A WEEK after what is referred to as “Farm Month,” a former lawmaker has urged top agriculture officials to prepare the agricultural sector for the potential problems to be brought about by the El Niño weather phenomenon that could lead to droughts in the country.
“Our country has to brace for more natural calamities in the months to come, but aside from these we have to prepare for the El Niño, which is a potentially bigger threat to our crops,” warned former Rep. Benny M. Abante, Chairman of the Bayan Mamamayan Abante Movement.
The El Niño is a weather phenomenon that results in the warming of sea-surface temperatures in the Pacific, which affects wind patterns that can trigger both floods and drought in different parts of the globe, affecting food supplies in affected areas. According to State weather bureau and other climate change experts, the country should expect extended droughts from September until April next year as a consequence of the El Niño.
Abante explained that “if the government is having trouble sourcing the funds necessary to import rice to address the rising prices of rice and other agricultural goods because of scarcity of supply in the market, what will happen when damage to crops increase and supplies are further reduced because of the El Niño?”
The former legislator called on Presidential Adviser on Food Security and Agricultural Modernization Kiko Pangilinan to be proactive in the face of the possibly disastrous effects of the El Niño and other climate-change influenced weather disturbances on food security and local food supplies.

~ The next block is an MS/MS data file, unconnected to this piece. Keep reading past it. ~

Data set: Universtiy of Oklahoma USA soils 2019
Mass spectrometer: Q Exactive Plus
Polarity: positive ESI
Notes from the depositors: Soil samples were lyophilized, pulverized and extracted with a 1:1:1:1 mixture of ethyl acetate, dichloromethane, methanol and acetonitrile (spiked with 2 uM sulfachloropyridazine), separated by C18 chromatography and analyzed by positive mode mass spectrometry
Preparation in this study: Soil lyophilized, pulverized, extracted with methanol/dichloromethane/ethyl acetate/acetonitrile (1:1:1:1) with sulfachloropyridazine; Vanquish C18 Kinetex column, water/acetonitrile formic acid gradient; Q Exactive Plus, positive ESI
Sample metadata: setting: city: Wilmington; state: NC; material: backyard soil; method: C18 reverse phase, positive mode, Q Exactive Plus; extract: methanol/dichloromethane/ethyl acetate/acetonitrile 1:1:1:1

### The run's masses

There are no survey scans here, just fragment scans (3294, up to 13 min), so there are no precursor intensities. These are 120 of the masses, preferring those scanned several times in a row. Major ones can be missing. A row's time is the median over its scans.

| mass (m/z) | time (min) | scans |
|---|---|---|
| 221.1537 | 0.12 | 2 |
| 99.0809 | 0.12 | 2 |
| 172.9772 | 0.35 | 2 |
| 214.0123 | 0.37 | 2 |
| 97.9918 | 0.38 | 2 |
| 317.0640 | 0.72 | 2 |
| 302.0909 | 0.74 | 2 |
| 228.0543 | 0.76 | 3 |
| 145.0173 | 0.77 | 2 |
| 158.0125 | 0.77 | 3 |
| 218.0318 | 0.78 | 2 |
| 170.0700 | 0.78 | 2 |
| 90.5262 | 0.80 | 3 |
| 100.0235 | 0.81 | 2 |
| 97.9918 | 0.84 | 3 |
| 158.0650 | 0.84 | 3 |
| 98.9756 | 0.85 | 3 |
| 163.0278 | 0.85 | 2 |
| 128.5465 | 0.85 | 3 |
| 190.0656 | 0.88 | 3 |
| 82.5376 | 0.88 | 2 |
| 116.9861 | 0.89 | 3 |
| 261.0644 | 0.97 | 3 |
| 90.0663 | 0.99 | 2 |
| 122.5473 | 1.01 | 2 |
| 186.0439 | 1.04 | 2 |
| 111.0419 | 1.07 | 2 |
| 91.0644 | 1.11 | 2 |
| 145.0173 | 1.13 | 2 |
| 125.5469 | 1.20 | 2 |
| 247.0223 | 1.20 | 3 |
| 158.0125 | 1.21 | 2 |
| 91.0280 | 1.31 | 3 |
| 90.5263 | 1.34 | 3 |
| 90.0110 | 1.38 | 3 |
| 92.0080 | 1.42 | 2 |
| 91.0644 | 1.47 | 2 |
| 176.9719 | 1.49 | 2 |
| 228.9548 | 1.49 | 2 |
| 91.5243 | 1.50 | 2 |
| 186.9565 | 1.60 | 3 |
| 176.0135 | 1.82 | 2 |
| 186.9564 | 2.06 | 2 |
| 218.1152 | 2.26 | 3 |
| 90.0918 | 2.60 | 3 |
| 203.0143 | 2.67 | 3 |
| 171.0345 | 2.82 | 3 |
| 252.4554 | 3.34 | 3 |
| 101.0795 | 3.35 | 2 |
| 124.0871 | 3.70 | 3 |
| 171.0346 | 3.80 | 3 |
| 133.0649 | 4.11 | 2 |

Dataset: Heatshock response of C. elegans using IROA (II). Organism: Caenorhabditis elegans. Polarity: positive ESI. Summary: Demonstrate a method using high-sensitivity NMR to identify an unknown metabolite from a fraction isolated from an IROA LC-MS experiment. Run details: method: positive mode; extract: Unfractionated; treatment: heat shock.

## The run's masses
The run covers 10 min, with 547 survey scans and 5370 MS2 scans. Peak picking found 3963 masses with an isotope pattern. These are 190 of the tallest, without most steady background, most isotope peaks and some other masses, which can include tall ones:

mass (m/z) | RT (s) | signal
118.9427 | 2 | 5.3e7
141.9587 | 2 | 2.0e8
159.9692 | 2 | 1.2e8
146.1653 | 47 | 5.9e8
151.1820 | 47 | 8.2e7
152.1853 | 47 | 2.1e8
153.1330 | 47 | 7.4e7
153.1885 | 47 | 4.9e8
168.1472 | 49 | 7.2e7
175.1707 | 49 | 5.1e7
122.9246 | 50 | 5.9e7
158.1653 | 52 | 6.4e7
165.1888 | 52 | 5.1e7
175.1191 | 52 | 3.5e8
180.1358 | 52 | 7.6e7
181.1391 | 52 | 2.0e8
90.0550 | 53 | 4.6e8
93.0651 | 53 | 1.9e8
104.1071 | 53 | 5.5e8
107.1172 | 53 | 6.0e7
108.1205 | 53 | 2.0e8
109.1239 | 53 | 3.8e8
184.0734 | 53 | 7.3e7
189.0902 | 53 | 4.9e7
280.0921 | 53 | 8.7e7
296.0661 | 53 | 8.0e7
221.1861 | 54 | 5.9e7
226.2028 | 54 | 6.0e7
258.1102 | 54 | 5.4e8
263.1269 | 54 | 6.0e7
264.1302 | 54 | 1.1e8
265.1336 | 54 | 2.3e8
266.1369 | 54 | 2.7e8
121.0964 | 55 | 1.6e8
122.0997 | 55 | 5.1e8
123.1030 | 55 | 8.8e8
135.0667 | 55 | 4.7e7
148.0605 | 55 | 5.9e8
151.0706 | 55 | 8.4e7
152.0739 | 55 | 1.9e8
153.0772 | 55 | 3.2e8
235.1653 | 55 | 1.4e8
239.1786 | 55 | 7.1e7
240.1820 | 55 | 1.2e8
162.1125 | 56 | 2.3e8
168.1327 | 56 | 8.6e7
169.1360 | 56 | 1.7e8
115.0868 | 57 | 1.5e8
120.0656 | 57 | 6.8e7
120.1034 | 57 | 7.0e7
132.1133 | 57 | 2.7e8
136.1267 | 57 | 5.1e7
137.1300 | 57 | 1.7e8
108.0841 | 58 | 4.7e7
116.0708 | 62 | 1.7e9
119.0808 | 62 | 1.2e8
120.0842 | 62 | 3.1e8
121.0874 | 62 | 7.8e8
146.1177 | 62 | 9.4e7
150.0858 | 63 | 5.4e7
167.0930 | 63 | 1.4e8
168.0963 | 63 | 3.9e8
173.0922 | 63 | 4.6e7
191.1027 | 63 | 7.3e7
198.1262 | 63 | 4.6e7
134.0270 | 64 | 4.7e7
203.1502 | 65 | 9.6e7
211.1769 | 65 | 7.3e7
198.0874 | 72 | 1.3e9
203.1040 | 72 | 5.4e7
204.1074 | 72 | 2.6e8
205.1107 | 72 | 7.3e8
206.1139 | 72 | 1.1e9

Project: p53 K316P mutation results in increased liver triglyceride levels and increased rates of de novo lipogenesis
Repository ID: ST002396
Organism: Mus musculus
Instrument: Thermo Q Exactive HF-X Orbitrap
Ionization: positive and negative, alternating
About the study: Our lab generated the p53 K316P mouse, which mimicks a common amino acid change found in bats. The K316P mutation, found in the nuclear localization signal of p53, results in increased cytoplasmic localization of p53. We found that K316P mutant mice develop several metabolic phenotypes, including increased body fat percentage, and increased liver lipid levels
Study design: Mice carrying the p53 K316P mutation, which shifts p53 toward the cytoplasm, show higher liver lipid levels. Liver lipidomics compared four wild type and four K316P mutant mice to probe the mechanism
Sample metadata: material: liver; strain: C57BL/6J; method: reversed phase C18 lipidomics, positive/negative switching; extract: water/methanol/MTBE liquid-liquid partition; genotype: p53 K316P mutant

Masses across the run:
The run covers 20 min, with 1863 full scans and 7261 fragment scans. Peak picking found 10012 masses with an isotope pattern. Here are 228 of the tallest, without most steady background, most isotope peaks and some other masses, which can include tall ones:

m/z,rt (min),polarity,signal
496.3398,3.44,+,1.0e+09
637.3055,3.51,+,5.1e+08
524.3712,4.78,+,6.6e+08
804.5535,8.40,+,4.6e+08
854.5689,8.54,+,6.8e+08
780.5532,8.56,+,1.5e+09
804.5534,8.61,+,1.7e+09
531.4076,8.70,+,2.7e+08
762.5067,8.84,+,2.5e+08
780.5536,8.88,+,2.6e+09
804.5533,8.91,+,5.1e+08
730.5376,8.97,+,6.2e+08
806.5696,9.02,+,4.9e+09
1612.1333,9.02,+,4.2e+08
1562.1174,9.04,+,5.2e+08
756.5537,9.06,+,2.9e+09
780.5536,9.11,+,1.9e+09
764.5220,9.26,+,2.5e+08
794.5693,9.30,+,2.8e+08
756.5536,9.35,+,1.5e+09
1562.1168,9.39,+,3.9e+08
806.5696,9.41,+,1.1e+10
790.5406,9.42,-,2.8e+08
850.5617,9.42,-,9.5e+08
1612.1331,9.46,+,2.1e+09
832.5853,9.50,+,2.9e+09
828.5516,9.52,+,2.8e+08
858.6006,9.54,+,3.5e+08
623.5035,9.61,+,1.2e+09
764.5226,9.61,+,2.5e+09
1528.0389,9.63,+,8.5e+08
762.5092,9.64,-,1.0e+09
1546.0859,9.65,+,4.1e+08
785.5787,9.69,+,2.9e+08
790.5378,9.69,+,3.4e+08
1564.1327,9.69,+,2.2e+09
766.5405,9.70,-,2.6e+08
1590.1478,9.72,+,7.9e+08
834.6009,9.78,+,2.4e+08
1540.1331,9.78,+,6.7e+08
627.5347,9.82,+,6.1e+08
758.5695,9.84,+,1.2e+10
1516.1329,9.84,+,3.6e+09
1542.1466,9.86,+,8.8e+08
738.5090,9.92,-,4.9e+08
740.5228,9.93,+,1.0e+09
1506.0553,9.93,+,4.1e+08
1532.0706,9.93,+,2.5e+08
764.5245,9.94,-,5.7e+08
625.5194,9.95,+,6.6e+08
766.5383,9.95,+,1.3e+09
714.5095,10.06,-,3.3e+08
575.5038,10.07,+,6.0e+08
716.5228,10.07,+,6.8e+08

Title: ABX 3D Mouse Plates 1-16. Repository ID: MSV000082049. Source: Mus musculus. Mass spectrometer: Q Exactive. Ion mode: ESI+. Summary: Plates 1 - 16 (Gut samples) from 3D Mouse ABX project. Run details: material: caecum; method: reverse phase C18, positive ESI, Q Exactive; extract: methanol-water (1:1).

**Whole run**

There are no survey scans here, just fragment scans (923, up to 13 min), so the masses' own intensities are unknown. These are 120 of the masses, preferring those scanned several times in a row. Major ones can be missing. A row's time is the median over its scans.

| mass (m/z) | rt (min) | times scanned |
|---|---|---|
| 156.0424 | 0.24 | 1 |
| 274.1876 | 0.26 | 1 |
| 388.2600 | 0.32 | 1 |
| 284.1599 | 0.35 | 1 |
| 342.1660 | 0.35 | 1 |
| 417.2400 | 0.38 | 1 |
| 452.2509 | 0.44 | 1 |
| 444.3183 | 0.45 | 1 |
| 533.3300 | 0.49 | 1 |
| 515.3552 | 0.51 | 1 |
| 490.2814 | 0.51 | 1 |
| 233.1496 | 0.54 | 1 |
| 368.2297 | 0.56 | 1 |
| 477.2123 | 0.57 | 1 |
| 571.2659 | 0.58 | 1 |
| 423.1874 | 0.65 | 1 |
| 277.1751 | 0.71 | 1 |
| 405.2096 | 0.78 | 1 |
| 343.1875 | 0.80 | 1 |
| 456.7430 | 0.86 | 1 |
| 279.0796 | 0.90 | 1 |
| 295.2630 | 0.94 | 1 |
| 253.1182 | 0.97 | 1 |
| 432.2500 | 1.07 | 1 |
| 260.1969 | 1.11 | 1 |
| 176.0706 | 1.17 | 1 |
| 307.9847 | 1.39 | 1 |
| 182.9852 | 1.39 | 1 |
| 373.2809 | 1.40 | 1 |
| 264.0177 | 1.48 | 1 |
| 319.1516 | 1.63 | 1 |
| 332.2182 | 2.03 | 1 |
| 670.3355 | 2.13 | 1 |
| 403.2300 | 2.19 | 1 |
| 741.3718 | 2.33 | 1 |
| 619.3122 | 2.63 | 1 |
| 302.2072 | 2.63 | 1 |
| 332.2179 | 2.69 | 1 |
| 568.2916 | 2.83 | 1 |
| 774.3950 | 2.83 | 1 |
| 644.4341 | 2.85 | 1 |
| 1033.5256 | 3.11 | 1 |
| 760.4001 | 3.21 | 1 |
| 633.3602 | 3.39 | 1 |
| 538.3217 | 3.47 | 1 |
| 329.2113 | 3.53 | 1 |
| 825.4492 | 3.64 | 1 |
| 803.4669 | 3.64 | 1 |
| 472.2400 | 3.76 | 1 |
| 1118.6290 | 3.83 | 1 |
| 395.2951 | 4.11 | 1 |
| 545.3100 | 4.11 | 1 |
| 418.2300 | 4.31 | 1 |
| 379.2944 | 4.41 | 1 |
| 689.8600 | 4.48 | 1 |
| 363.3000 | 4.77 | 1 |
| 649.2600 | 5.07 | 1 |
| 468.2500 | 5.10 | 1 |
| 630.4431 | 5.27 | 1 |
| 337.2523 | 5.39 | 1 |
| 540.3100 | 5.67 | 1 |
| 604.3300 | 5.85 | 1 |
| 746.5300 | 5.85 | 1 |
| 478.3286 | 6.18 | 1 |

“Let’s learn from our past experiences. We already know that the shortage and high prices of agri products today are the results of typhoons that hit us last year, so it is up to the government to come up with a preemptive response to these problems,” explained Abante.
“If government failed to consider these weather disturbances in our agri budgets last year, then it should be ready to fund the necessary irrigation ad infrastructure requirements needed to address these weather problems this year.”
Abante stressed that the government should pay more attention to the agriculture sector as even Vice President Jejomar Binay has lamented that the lackluster performance of the agriculture sector was a “tragedy,” considering the vast scope of the sector, its contribution to the national economy, and the millions of Filipinos depending on agriculture for their livelihoods.
“Common sense and my 20-year experience as a local executive and the last four years as the second highest official of the land tell me this: while we need to develop and start structural reforms that will benefit agriculture on a national scale, we need to mount ground level initiatives that benefit the poor of our country,” the Vice President said last month at the awarding ceremony of the Landbank of the Philippines’ 24th Gawad Para Sa Pinakatanging Kooperatiba.